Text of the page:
The British Army has deployed "specialist equipment" to Gatwick Airport as the travel chaos caused by drone activity shows no sign of abating.
It comes as Easyjet has cancelled all of its flights from Gatwick for the rest of the day.
The airline, the biggest operator at the airport, said there was "no indication" when Gatwick would reopen.
Tens of thousands of passengers on several airlines have been disrupted by drones flying over the airport.
In a tweet, the Ministry of Defence (MoD) said Defence Secretary Gavin Williamson had confirmed the military deployment.
He said: "The armed forces have a range of unique capabilities and this isn't something we would usually deploy but we are there to assist and do everything we can so that they are in a position to open the airport at the earliest opportunity."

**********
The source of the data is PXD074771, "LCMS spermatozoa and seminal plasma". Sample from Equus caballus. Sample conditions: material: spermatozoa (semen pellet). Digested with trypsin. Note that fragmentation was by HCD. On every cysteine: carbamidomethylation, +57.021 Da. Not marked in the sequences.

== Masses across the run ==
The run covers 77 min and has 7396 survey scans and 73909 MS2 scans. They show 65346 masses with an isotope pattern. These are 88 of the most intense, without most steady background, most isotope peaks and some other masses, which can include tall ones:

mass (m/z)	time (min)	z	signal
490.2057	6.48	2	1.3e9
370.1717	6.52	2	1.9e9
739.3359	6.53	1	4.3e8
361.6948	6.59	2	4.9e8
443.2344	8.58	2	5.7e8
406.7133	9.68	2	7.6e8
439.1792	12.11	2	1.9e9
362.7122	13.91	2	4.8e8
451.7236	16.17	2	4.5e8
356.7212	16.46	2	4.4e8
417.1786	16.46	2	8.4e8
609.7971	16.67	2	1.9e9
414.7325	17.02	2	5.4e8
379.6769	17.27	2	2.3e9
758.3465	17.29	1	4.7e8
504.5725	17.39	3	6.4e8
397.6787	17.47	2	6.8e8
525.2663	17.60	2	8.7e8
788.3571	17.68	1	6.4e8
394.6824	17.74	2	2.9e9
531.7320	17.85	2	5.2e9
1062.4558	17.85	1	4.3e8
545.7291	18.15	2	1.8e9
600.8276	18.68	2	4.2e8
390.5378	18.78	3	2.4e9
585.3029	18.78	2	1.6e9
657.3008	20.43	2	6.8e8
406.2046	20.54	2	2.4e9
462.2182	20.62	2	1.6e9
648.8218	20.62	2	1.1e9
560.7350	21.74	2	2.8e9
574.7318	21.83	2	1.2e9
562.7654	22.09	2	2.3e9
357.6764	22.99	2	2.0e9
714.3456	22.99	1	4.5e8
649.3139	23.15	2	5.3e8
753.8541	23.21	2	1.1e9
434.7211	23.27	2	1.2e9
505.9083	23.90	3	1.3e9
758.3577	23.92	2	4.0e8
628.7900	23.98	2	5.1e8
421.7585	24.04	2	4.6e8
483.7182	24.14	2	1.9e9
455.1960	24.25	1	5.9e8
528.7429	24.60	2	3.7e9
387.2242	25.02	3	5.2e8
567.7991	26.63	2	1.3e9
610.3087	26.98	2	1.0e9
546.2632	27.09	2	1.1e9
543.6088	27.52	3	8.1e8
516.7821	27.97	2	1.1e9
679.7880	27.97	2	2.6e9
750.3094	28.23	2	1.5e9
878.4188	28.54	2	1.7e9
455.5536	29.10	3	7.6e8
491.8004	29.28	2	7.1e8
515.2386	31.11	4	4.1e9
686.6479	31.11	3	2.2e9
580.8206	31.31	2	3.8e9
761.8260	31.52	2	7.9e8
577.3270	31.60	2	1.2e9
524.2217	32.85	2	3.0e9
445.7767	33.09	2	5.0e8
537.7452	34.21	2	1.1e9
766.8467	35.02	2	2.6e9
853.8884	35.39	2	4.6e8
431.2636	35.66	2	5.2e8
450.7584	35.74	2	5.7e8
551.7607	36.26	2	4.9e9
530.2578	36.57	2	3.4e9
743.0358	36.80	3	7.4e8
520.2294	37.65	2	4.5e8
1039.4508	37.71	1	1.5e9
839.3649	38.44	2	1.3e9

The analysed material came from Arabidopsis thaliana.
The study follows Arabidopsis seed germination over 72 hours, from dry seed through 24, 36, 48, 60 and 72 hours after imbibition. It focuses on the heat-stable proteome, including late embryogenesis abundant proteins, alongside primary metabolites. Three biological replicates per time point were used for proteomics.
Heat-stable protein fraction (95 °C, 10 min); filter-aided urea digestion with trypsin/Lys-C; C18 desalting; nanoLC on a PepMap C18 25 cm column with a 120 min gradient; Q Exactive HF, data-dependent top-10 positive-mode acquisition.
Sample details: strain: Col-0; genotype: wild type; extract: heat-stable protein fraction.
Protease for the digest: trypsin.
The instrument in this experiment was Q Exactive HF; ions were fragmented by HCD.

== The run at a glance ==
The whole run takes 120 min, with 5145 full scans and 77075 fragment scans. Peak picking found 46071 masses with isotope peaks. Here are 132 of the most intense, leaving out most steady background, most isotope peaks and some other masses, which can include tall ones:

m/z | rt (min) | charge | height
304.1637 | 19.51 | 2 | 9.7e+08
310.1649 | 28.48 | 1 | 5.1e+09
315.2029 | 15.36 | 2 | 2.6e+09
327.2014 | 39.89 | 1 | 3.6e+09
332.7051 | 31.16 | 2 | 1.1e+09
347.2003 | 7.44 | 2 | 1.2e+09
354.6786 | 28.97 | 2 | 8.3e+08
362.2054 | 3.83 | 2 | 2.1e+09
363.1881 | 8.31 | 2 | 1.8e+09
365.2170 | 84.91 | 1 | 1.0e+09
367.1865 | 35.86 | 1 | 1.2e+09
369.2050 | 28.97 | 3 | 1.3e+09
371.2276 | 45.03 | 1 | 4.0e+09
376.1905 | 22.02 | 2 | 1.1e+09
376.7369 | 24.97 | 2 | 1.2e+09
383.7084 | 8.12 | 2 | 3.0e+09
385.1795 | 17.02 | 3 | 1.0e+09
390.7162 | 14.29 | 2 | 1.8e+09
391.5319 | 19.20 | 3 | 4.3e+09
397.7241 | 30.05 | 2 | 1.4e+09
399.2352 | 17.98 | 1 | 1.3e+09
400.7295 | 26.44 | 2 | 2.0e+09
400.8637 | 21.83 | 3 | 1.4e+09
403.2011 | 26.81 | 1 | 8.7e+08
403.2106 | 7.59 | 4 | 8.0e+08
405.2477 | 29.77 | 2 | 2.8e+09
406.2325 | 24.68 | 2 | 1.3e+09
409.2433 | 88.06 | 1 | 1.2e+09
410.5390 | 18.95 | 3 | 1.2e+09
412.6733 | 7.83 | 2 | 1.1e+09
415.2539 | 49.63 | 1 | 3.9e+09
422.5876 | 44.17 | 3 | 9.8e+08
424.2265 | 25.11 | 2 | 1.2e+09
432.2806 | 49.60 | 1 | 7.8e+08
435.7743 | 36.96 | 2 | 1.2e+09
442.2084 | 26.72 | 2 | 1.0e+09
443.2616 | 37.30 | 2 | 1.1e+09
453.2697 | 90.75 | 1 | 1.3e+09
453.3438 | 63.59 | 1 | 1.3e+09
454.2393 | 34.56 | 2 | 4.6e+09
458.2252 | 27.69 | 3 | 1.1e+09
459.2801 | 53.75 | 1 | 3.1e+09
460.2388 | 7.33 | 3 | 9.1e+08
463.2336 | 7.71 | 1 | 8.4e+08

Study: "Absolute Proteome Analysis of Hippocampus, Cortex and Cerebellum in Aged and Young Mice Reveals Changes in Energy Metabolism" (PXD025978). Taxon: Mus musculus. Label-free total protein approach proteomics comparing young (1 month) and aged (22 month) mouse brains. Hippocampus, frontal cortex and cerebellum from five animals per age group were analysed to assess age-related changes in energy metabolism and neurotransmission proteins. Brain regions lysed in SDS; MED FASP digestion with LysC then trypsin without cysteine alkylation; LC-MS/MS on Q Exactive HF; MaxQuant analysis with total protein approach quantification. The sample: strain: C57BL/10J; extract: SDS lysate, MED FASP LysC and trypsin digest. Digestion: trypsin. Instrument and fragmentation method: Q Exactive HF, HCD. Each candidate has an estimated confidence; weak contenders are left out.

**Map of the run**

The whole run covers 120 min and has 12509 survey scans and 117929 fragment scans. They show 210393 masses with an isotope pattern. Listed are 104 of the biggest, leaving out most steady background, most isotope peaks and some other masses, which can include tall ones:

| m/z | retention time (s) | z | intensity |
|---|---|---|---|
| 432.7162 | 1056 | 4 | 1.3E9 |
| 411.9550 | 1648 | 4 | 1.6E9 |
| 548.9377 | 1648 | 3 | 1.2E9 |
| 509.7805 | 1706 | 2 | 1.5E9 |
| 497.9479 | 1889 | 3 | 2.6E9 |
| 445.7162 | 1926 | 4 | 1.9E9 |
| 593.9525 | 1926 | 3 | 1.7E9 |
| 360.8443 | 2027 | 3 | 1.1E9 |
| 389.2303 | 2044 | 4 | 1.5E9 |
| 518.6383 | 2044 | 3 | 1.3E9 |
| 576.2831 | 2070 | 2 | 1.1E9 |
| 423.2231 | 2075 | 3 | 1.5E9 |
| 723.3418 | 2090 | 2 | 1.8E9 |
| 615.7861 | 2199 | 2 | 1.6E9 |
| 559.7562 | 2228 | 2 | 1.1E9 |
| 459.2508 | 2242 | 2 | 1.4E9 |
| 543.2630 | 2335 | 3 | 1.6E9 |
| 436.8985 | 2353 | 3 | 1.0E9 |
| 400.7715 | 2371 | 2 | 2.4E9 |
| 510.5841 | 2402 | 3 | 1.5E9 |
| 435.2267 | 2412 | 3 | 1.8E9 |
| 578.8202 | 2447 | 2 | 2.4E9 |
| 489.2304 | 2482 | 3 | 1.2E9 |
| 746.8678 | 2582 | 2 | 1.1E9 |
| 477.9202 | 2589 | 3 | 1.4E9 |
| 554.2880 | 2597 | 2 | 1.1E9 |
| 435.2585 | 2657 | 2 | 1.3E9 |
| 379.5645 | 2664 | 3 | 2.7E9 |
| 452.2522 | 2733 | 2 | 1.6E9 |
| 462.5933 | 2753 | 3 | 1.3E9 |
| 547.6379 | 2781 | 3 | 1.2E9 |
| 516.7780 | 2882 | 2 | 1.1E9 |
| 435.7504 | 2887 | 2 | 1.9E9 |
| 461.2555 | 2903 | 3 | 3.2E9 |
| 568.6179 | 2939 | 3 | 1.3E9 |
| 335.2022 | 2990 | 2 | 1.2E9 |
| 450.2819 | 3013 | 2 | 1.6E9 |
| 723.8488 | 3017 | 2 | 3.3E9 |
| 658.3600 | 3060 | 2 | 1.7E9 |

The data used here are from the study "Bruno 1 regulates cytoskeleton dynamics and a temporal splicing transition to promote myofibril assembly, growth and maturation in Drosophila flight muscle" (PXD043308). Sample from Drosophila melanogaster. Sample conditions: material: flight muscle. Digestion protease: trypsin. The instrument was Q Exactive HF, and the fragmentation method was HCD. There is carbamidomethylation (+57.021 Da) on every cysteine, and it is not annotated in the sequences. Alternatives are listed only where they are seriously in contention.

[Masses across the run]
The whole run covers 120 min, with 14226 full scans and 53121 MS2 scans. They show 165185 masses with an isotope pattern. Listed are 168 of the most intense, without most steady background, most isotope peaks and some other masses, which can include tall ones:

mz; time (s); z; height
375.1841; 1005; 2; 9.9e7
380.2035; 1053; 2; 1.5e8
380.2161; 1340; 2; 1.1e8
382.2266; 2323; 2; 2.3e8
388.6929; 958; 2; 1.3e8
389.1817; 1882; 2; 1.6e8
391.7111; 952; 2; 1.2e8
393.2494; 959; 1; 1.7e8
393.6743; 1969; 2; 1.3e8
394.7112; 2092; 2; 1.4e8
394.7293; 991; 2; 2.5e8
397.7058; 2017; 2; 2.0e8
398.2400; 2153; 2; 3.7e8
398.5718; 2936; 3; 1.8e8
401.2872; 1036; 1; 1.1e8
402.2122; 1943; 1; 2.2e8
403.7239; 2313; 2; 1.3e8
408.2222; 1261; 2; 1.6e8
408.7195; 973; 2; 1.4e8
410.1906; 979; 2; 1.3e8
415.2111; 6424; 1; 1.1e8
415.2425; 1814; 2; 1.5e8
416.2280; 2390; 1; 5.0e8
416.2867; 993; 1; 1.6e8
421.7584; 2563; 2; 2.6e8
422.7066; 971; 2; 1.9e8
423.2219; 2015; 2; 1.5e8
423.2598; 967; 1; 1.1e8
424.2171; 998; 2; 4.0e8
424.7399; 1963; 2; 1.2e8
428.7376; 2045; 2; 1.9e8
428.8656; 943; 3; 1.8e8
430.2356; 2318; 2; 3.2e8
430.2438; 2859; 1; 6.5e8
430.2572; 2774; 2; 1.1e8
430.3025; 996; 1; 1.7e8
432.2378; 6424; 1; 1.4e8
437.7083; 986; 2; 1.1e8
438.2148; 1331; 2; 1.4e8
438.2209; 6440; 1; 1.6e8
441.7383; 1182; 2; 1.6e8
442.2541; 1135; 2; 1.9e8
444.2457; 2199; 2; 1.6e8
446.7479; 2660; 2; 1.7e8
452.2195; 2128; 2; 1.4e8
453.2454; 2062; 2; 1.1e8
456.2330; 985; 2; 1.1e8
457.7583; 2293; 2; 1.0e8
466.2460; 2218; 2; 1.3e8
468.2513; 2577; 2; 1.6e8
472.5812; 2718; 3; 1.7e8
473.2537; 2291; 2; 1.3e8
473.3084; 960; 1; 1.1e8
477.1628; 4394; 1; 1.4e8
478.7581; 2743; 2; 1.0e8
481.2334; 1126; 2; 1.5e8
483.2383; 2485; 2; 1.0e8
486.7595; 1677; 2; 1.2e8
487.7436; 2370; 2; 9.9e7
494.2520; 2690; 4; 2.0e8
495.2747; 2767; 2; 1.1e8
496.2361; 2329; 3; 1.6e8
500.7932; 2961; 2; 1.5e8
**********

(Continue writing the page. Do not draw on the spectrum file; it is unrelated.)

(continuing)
Officials from various government departments have been meeting and the prime minister is being kept informed.
Theresa May's spokesman said: "This is a serious incident, it's causing widespread disruption for passengers.
"The intention, obviously, is that it should be brought to a close as soon as possible."
Sussex Police said the drone activity was not terror-related but was a "deliberate act" of disruption, using "industrial specification" drones.
Gatwick chief executive Stewart Wingate agreed it was a "highly targeted activity" and added: "It cannot be right that drones can close a vital part of our national infrastructure in this way. This is obviously a relatively new technology and we need to think through together the right solutions to make sure it cannot happen again."
He is still "not in a position to say when it will be safe to reopen the airport".
About 110,000 passengers on 760 flights were due to fly on Thursday, but 633 flights were cancelled.
Transport Secretary Chris Grayling said: "We'll do everything we can to ensure that if Gatwick is not open again quickly that we can get [passengers] away from other airports."
He could not confirm whether the perpetrators were close to being caught but added: "There's a huge amount of effort going on - we've got up-to-date technology, we've brought special technology into Gatwick to try and track this down.